The year was 1994.
Music was as popular as ever, with rock bands like Nirvana and The Smashing Pumpkins, pop artists like Ace of Base and Mariah Carey, and soul artists like Boyz II Men and Janet Jackson selling millions of albums.
The music industry was healthy and investing in new artists. Thousands of people were employed to record, catalog, distribute, market, and keep the books for successful recording artists.
Music could be consumed on multiple formats and most people had a mixed bag for their own collection: analog vinyl LP’s and cassettes along with digital CD’s.
Other physical formats existed like reel-to-reel and LaserDisc but were tiny markets. DAT and DSD were still years away.
File-only digital had just begun with the WAV format being released in 1991, but a CD held more data than most hard drives.
In the tech world a trend was accelerating that would forever change the music industry: hard drive price per megabyte:
1988 – $16
1989 – $12
1990 – $9
1991 – $7
1992 – $4
1992 – $2
1993 – $0.95
1994 – $0.81
1995 – $0.68
1996 – $0.21
1 CD worth of drive space would have cost $10k in 1988!
By 1994 it was $526. By 1996 you would have spent around $135 for 650mb of HD space.
But the 650mb CD cost pennies to manufacture and sold at retail for $20. Plus they were proving to be pretty durable and CD-R’s were coming down in price. CD was the digital format of necessity unless and until something drastically changed with either the bandwidth needed or bandwidth available.
Don’t forget: bandwidth = moving storage. aka Storage = static bandwidth.
So the same software engineers who came up with lossy JPG image compression were called upon to investigate audio and video compression. Their goal – to get the file size small enough for 1990’s bandwidth.
For music testing they used contemporary music (Suzanne Vega) and developed what they called perceptual coding.
Perceptual coding targeted all the parts of mixed music that were open to perception beyond the main focus of the song (melody and beat): things like transients, pan/placement, room and soundstage size, timbre of instruments, blending of sounds, that type of thing.
These audible cues are all present in mixed music but are unmeasurable. They are all nearly impossible to explain and communicate verbally or through written language.
You may know it when you hear it, but it’s not possible to explain further in a controlled, consistent, scientific way. No matter how descriptive you are, the next person will use completely different terms.
This listener confusion and lack of terminology made the engineers jobs far easier. They found that they could remove nearly 90% of the audio data before testers consistently identified a difference using their flawed testing methods.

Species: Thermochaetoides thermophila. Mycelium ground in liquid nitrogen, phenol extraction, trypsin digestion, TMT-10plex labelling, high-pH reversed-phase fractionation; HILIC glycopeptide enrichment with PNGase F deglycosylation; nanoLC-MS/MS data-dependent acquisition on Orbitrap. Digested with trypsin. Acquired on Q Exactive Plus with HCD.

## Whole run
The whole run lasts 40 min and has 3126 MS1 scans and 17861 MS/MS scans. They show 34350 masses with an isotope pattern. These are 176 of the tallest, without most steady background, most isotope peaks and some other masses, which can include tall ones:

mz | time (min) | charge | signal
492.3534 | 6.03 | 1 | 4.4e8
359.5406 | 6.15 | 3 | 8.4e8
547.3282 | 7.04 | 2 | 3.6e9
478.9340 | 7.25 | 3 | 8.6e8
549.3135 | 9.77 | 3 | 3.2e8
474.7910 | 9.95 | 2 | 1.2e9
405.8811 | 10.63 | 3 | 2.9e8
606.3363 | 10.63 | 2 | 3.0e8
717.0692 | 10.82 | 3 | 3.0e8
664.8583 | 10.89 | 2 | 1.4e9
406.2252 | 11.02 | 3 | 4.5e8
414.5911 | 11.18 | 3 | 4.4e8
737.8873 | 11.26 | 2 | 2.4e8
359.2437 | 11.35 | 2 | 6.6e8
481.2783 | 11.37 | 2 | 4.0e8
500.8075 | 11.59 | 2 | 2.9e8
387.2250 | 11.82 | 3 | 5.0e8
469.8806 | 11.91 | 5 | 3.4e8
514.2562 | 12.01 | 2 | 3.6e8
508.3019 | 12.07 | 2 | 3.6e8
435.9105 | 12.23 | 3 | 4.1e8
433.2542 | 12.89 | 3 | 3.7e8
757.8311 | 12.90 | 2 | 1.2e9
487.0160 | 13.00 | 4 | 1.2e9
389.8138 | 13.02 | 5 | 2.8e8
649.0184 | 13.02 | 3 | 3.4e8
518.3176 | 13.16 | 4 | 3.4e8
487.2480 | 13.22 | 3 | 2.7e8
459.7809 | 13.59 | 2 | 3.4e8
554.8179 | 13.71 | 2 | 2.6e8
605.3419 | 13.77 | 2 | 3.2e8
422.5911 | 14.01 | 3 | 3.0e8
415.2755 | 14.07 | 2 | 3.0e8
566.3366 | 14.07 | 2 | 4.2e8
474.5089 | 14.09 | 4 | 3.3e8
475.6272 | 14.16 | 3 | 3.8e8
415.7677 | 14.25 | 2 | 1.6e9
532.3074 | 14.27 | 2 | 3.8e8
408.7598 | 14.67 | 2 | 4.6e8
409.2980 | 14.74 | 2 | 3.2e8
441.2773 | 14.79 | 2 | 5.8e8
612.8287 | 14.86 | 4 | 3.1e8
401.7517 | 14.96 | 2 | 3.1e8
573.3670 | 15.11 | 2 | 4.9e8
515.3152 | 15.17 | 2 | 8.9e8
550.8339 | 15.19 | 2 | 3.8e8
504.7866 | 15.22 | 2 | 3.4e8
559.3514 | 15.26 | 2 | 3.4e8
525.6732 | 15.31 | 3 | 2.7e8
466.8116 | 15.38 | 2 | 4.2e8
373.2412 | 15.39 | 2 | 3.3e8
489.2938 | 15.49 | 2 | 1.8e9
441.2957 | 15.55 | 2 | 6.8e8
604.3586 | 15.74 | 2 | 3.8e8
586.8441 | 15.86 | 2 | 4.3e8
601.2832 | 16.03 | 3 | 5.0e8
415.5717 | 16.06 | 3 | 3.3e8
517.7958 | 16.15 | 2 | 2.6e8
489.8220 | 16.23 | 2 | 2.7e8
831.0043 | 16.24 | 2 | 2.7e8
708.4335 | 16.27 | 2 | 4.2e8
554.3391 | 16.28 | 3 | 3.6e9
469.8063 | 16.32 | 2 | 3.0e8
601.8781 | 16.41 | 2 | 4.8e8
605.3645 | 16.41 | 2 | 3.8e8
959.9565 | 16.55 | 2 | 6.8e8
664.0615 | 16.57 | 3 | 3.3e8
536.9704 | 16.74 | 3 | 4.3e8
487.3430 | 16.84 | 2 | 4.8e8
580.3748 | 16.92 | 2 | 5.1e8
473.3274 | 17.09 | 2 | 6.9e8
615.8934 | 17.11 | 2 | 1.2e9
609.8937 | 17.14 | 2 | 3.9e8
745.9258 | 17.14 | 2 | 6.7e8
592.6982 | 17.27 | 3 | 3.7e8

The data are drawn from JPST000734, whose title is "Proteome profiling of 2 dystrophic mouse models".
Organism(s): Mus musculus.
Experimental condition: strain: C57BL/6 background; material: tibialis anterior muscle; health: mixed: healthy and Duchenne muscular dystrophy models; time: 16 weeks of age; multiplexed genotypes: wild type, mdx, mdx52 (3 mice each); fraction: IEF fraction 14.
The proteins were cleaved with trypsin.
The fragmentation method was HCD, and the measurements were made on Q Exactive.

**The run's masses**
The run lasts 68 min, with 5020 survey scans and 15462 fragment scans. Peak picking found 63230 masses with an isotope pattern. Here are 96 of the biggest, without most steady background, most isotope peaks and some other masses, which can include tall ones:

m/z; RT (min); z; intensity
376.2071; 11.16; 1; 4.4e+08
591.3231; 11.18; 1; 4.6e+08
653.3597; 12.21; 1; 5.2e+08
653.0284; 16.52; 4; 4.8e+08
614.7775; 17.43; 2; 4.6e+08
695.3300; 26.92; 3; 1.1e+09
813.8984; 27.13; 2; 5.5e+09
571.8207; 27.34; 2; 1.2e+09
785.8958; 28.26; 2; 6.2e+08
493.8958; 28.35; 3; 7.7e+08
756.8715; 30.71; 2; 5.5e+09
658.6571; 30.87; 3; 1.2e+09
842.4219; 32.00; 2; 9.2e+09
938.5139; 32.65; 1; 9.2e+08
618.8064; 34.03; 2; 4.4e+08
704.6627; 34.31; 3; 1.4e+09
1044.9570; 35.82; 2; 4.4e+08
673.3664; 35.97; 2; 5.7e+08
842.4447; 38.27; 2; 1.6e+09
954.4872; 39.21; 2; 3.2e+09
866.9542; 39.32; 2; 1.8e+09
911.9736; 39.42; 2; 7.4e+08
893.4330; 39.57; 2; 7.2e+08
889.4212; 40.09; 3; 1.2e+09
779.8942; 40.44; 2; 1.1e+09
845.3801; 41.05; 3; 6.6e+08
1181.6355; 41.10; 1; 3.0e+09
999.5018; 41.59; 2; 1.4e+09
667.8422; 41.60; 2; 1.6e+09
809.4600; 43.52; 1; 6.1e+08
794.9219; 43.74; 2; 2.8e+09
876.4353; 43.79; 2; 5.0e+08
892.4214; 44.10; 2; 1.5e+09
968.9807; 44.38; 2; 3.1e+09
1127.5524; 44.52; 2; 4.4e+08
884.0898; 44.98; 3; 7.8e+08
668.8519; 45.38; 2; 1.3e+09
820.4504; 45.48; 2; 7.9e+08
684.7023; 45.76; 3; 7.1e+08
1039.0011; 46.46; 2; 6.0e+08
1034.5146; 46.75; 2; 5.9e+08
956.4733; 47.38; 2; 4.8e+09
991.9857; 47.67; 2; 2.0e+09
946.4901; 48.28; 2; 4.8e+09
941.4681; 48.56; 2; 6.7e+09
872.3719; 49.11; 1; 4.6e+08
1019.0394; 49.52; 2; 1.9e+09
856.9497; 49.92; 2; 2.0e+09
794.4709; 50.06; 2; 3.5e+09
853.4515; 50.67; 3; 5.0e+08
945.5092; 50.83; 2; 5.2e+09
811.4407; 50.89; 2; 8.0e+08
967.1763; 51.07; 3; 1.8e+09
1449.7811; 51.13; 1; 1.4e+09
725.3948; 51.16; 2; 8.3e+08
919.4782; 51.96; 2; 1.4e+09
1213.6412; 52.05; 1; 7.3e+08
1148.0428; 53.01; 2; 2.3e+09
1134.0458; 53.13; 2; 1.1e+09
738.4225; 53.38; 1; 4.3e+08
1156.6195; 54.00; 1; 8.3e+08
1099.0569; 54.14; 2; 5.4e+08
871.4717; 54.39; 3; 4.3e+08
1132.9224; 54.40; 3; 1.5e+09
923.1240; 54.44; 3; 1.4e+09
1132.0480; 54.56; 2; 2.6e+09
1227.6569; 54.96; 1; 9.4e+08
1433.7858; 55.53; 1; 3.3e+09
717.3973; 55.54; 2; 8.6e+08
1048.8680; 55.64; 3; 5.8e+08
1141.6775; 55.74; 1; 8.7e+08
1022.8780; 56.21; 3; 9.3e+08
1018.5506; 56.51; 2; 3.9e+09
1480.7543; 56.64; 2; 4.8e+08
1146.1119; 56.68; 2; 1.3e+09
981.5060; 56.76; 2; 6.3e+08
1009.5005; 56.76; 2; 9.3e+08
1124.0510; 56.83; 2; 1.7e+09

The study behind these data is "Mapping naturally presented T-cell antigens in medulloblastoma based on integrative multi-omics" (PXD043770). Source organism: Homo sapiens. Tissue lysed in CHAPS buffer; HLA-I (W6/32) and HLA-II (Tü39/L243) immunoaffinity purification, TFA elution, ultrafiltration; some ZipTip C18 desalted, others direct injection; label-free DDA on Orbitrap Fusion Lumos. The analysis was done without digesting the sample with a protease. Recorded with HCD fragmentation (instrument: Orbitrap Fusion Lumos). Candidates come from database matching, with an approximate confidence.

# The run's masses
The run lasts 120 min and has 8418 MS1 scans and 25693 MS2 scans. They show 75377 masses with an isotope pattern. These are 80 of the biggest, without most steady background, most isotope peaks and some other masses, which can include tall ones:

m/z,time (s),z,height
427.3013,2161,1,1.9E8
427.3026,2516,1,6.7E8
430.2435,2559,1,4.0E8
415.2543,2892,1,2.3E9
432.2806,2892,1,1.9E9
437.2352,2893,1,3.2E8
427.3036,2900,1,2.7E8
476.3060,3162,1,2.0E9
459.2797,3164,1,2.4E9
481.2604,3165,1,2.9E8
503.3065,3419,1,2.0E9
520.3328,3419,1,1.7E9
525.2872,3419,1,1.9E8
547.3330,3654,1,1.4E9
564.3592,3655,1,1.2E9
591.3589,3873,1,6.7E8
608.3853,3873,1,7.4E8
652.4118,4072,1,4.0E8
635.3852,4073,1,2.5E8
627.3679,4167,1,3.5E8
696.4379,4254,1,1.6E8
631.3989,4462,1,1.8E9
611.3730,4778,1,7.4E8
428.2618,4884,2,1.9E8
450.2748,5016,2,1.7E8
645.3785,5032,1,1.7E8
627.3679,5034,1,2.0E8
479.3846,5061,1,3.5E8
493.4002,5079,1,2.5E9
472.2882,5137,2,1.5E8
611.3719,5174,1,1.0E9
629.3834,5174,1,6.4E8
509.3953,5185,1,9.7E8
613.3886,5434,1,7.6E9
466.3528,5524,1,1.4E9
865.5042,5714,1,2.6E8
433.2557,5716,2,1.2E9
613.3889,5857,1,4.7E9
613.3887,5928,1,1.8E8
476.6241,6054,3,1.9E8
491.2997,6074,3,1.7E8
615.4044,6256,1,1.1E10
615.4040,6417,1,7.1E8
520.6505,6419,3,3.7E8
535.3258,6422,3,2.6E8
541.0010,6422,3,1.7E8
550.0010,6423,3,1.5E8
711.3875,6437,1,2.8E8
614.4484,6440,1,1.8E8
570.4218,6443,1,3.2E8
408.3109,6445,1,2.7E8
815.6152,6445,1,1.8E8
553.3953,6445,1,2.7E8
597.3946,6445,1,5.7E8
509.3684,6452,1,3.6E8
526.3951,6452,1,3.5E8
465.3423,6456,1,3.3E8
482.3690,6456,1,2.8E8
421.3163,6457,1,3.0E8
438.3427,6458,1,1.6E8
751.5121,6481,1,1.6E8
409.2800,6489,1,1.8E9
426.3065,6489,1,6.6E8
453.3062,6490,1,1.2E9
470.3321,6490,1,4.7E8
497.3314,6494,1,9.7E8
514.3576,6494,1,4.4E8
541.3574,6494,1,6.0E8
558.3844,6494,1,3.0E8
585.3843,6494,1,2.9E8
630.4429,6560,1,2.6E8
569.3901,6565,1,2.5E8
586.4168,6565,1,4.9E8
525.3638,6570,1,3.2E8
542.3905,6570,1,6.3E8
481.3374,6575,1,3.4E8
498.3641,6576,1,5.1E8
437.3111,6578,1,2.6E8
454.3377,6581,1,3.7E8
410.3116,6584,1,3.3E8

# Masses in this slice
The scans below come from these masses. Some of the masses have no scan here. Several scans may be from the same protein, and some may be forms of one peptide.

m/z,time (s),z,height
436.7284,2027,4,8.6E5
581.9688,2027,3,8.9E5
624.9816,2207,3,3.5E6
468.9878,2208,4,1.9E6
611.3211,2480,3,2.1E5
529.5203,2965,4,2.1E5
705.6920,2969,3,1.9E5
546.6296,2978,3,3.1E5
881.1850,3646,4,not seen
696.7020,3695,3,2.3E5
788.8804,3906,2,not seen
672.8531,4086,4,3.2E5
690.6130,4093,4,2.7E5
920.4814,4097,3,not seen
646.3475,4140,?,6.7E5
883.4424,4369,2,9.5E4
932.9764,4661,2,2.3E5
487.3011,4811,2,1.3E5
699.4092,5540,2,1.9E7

This gave them the green light they needed. The MP3 specification was published and started to catch on. A 50mb WAV file was now a 5mb MP3 file and life was good!
It was true – at first listen, they almost sounded like the original. It took a more critical listen, or repeated listens, to pick out the degradation, and over time many came to hate the MP3 sound. Casual listeners didn’t care as much, but professionals, musicians, and audiophile-types rejected MP3 as lossy.
Sound quality was secondary though. Finally computers could play near-full quality music! Digital file-based convenience had arrived.
Finally modems and networks could send the files around! Finally bootlegging was convenient!
MP3 was quite popular in it’s time. Nearly every device made could play MP3 files, including phone’s, video games, TV’s, and wireless speakers.
But MP3 had no artwork beyond a tiny cover. No lyrics. No credits. No booklet. No shout outs. Nothing to attach to. It was highly bootlegged and for some time, recorded music lost all value.
It also required almost no people to distribute or sell. Nothing to sell & nothing to move = nothing to promote. Nothing to invest in.
Bootlegging ran rampant and the music industry practically folded. Most musicians stopped making money from their music.
Limping along, MP3 got one quality improvement in 2009 (aac), but it wasn’t going to help much. By 2014 streaming was stealing the download market.
Streaming takes everything bad about MP3’s and extends it to the rental model.
Now you own nothing. You just pay a subscription to hear degraded versions of your favorite songs in between commercials. Don’t pay up? No music for you.
The current streaming business model is unsustainable for both the license holders and the license purchasers, but in this post-fact world it really doesn’t matter. Quality has been trumped.
Lossless formats like FLAC, around for years, finally took off around 2016, giving critical listeners an open format to rally around. Buying hi-res music from sites like HDTracks ProStudioMasters was a thing again. Hi-res hi-fi DAP’s finally emerged in many markets. 24bit FLAC continues to offer higher-resolution files with no DRM.
Bandwidth/storage is now available. I have 60+ full lossless albums on a card the size of my pinky nail. I have the bandwidth into the house to stream 24bit audio, if anyone offered it.
One can only hope that the MP3 era is the last time we accept such a massive downgrade in quality.